Cryptomining (also called cryptojacking) can also be the result of malware that downloads to your computer – like the Digimine virus that spread through the Chrome version of Facebook Messenger - then runs in the background, mining away and sending information back to its creator.
Shutting down your browser will halt the browser-based cryptomining. To figure out if you’re inadvertently downloaded cryptojacking malware, head to Task Manager (Windows) or Activity Monitor (Mac) and see what’s making demands on your processor. “Whether it’s a virus or browser-based cryptomining, you’ll be able to see if something is using your processor for its own needs,” Schoeffler says.
11. Your OS is way too slick
It's the age-old battle of appearance over performance: Having visual effects enabled – aka eye candy like those snazzy transitions for minimizing windows – can impact the speed of your PC (and to a lesser extent, Mac), if its hardware only just skates within the minimum requirements for your OS of choice.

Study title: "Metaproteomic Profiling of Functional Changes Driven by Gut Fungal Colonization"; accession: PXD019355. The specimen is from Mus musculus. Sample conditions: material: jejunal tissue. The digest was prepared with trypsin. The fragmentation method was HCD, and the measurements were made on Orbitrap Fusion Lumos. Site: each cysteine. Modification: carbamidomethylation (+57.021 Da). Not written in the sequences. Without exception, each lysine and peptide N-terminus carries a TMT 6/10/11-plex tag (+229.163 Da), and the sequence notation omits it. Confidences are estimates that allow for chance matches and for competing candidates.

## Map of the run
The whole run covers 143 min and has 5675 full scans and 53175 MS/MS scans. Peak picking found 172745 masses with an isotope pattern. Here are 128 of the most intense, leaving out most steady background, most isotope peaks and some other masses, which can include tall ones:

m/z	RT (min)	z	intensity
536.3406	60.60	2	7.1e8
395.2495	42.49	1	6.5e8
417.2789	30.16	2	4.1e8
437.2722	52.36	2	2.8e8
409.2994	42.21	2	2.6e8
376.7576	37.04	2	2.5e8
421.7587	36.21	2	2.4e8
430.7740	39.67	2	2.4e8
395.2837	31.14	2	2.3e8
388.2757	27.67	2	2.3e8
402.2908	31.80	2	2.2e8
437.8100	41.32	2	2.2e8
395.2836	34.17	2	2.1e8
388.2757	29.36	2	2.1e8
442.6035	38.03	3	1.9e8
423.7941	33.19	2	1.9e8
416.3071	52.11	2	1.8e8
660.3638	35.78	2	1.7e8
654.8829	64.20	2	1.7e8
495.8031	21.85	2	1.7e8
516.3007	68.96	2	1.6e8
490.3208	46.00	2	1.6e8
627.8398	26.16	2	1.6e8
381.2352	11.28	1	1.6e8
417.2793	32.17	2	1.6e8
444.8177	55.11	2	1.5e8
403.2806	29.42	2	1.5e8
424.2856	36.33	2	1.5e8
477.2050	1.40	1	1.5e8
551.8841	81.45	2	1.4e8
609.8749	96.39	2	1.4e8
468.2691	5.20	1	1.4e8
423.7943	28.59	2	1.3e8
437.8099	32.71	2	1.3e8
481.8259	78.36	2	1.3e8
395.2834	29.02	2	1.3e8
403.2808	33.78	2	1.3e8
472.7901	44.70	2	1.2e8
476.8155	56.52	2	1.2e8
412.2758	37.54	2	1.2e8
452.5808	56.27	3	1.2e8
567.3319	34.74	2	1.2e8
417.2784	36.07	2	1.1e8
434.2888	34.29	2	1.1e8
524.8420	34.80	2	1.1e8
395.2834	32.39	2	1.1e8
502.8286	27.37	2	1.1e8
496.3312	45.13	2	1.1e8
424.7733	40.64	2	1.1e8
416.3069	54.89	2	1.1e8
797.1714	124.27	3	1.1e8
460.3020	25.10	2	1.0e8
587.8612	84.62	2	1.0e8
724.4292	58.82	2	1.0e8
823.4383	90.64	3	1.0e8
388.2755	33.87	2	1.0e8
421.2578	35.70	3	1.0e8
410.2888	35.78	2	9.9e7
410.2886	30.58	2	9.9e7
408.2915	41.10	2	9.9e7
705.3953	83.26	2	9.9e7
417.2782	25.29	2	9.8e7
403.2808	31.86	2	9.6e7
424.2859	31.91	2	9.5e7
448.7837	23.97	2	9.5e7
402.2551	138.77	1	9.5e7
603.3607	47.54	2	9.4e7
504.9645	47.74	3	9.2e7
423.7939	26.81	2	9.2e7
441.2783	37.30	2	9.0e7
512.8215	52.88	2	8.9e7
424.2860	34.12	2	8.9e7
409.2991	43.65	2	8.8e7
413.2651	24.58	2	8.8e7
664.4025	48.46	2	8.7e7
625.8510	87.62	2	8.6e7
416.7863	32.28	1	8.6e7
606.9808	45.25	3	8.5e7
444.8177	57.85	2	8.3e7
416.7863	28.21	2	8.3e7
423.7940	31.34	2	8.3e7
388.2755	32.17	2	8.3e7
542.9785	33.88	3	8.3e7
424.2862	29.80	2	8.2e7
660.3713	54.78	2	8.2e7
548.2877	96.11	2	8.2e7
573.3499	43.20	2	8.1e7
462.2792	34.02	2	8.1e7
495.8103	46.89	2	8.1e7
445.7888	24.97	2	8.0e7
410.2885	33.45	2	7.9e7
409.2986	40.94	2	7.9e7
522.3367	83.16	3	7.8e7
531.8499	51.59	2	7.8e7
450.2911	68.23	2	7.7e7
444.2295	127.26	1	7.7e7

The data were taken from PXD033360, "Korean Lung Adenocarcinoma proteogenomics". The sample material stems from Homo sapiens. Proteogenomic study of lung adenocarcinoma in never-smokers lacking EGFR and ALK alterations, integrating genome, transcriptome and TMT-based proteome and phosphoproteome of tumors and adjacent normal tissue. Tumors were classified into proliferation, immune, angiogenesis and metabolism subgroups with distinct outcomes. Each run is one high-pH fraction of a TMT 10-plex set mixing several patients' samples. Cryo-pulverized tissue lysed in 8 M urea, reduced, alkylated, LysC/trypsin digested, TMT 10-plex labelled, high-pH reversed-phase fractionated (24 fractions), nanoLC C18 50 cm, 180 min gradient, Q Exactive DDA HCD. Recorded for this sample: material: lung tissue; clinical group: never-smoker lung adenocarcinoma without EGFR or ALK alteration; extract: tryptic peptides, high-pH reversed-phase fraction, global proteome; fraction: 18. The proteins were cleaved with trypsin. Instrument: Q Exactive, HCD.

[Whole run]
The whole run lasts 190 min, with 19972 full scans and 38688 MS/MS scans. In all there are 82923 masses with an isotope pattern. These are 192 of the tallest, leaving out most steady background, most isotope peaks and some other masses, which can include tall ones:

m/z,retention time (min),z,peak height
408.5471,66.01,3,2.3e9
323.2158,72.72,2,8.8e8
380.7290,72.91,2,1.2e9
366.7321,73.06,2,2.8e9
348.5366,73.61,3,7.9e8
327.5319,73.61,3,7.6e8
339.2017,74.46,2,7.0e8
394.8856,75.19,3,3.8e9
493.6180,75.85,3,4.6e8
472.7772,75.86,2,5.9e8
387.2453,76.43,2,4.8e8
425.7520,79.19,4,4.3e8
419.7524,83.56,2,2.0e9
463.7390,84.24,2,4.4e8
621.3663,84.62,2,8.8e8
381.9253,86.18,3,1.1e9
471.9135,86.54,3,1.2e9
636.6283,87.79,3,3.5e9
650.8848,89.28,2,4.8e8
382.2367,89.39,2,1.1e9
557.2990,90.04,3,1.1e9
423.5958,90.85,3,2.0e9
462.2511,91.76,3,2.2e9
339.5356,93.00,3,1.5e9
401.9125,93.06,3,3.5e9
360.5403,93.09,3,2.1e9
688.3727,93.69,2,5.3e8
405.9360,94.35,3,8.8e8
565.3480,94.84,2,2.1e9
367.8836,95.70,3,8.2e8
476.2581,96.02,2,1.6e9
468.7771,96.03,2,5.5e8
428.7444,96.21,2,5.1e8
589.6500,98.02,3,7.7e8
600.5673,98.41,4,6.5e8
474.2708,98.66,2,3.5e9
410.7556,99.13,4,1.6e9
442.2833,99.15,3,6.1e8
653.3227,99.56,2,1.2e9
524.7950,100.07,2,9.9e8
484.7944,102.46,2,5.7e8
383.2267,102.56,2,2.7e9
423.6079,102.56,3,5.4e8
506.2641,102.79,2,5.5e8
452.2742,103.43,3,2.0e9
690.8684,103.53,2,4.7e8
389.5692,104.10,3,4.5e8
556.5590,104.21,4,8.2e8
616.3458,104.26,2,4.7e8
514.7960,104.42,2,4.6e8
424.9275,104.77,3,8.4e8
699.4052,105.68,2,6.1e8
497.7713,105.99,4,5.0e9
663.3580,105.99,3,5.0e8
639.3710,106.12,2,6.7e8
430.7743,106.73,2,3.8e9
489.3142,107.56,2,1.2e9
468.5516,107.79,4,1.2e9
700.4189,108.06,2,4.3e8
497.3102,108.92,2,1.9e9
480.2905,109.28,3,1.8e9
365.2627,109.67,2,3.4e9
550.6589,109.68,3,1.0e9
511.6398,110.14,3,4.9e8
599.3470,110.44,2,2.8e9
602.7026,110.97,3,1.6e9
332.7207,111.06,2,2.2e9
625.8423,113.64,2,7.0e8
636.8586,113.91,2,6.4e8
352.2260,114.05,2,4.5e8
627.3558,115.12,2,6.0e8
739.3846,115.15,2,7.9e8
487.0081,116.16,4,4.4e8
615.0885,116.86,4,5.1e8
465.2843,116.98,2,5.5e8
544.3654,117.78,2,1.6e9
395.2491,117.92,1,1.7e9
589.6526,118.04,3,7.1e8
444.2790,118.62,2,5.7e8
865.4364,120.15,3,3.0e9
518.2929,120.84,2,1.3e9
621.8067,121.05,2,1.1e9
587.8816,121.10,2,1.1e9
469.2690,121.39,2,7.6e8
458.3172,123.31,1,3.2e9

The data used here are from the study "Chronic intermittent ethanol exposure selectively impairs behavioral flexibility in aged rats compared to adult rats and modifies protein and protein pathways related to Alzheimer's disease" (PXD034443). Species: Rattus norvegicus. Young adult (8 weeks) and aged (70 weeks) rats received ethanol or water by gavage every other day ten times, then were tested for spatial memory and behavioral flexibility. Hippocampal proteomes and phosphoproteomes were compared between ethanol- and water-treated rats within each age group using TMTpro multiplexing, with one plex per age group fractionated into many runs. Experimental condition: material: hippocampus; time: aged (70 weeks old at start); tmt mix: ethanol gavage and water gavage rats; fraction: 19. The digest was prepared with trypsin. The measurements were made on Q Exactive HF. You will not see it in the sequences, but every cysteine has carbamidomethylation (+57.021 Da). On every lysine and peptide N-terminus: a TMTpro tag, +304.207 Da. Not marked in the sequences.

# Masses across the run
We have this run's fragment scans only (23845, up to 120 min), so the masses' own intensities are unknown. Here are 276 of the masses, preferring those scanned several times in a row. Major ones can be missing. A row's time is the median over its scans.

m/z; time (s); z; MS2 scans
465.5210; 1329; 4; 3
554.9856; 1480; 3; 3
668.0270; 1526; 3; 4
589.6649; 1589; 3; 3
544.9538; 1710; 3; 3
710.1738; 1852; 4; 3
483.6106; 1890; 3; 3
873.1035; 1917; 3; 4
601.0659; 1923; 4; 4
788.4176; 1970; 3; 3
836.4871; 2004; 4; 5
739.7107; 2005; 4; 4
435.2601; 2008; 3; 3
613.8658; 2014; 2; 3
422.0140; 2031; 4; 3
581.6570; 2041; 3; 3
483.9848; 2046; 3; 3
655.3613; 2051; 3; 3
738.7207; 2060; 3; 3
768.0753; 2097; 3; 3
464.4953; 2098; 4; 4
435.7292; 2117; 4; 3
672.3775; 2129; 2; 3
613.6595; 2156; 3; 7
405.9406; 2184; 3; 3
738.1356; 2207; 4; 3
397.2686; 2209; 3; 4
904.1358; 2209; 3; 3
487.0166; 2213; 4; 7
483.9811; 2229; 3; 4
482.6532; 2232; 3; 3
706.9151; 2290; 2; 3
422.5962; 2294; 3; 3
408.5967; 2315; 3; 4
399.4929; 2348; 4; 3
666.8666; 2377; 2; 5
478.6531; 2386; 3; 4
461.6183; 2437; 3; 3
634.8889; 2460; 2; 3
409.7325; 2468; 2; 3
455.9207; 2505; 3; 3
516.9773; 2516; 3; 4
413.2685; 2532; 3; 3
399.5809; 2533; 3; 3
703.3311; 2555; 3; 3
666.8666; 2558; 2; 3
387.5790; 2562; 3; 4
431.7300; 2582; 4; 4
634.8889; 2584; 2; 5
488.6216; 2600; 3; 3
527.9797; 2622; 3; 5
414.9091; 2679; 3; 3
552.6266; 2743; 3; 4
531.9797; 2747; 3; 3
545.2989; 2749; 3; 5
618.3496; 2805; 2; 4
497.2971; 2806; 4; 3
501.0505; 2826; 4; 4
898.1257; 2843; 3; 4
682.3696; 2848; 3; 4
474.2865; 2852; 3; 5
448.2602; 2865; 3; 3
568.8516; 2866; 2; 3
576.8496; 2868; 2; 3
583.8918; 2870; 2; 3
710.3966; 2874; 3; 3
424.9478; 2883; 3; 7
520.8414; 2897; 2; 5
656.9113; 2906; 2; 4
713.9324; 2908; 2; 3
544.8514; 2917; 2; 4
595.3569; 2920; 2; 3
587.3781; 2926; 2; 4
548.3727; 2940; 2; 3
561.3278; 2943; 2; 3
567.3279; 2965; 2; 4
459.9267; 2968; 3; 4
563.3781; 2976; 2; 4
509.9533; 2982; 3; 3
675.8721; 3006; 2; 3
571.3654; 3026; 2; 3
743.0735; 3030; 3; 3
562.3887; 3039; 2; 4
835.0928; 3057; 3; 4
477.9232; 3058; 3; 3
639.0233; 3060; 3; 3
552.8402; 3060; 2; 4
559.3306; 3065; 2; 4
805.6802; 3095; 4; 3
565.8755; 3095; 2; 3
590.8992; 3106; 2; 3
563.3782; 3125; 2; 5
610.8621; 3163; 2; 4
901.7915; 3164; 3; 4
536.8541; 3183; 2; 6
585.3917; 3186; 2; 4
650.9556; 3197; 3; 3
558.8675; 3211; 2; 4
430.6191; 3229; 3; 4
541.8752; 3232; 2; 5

“If you have a good video card – that's 1GB of RAM on the video card or better – you're OK,” says Silverman. “But less than that, [having visual effects enabled] can slow your computer down.”
Windows 7 and older: Start / Control Panel / Performance Information and Tools / Adjust Visual effects, then click Adjust for best performance or manually choose which effects you'd like to keep.
Windows 8 and 10: Windows key + X / System / Advanced System Settings / Performance Settings / then select as above.
Mac: System Preferences / Dock, then for minimizing applications, change that super-swish Genie effect to a utilitarian Scale effect (basically just disappearing). Uncheck “Animate Opening Applications”.
12. Your room is too dusty
Sometimes the problem is not internal but external – is the back of your CPU casing matted over with dust? This can prevent ventilation which cools the processors as they whir away in an attempt to run Photoshop, Spotify, Outlook and Skype. And nobody wants a hot computer – heat increases the likelihood of malfunctions and crashes.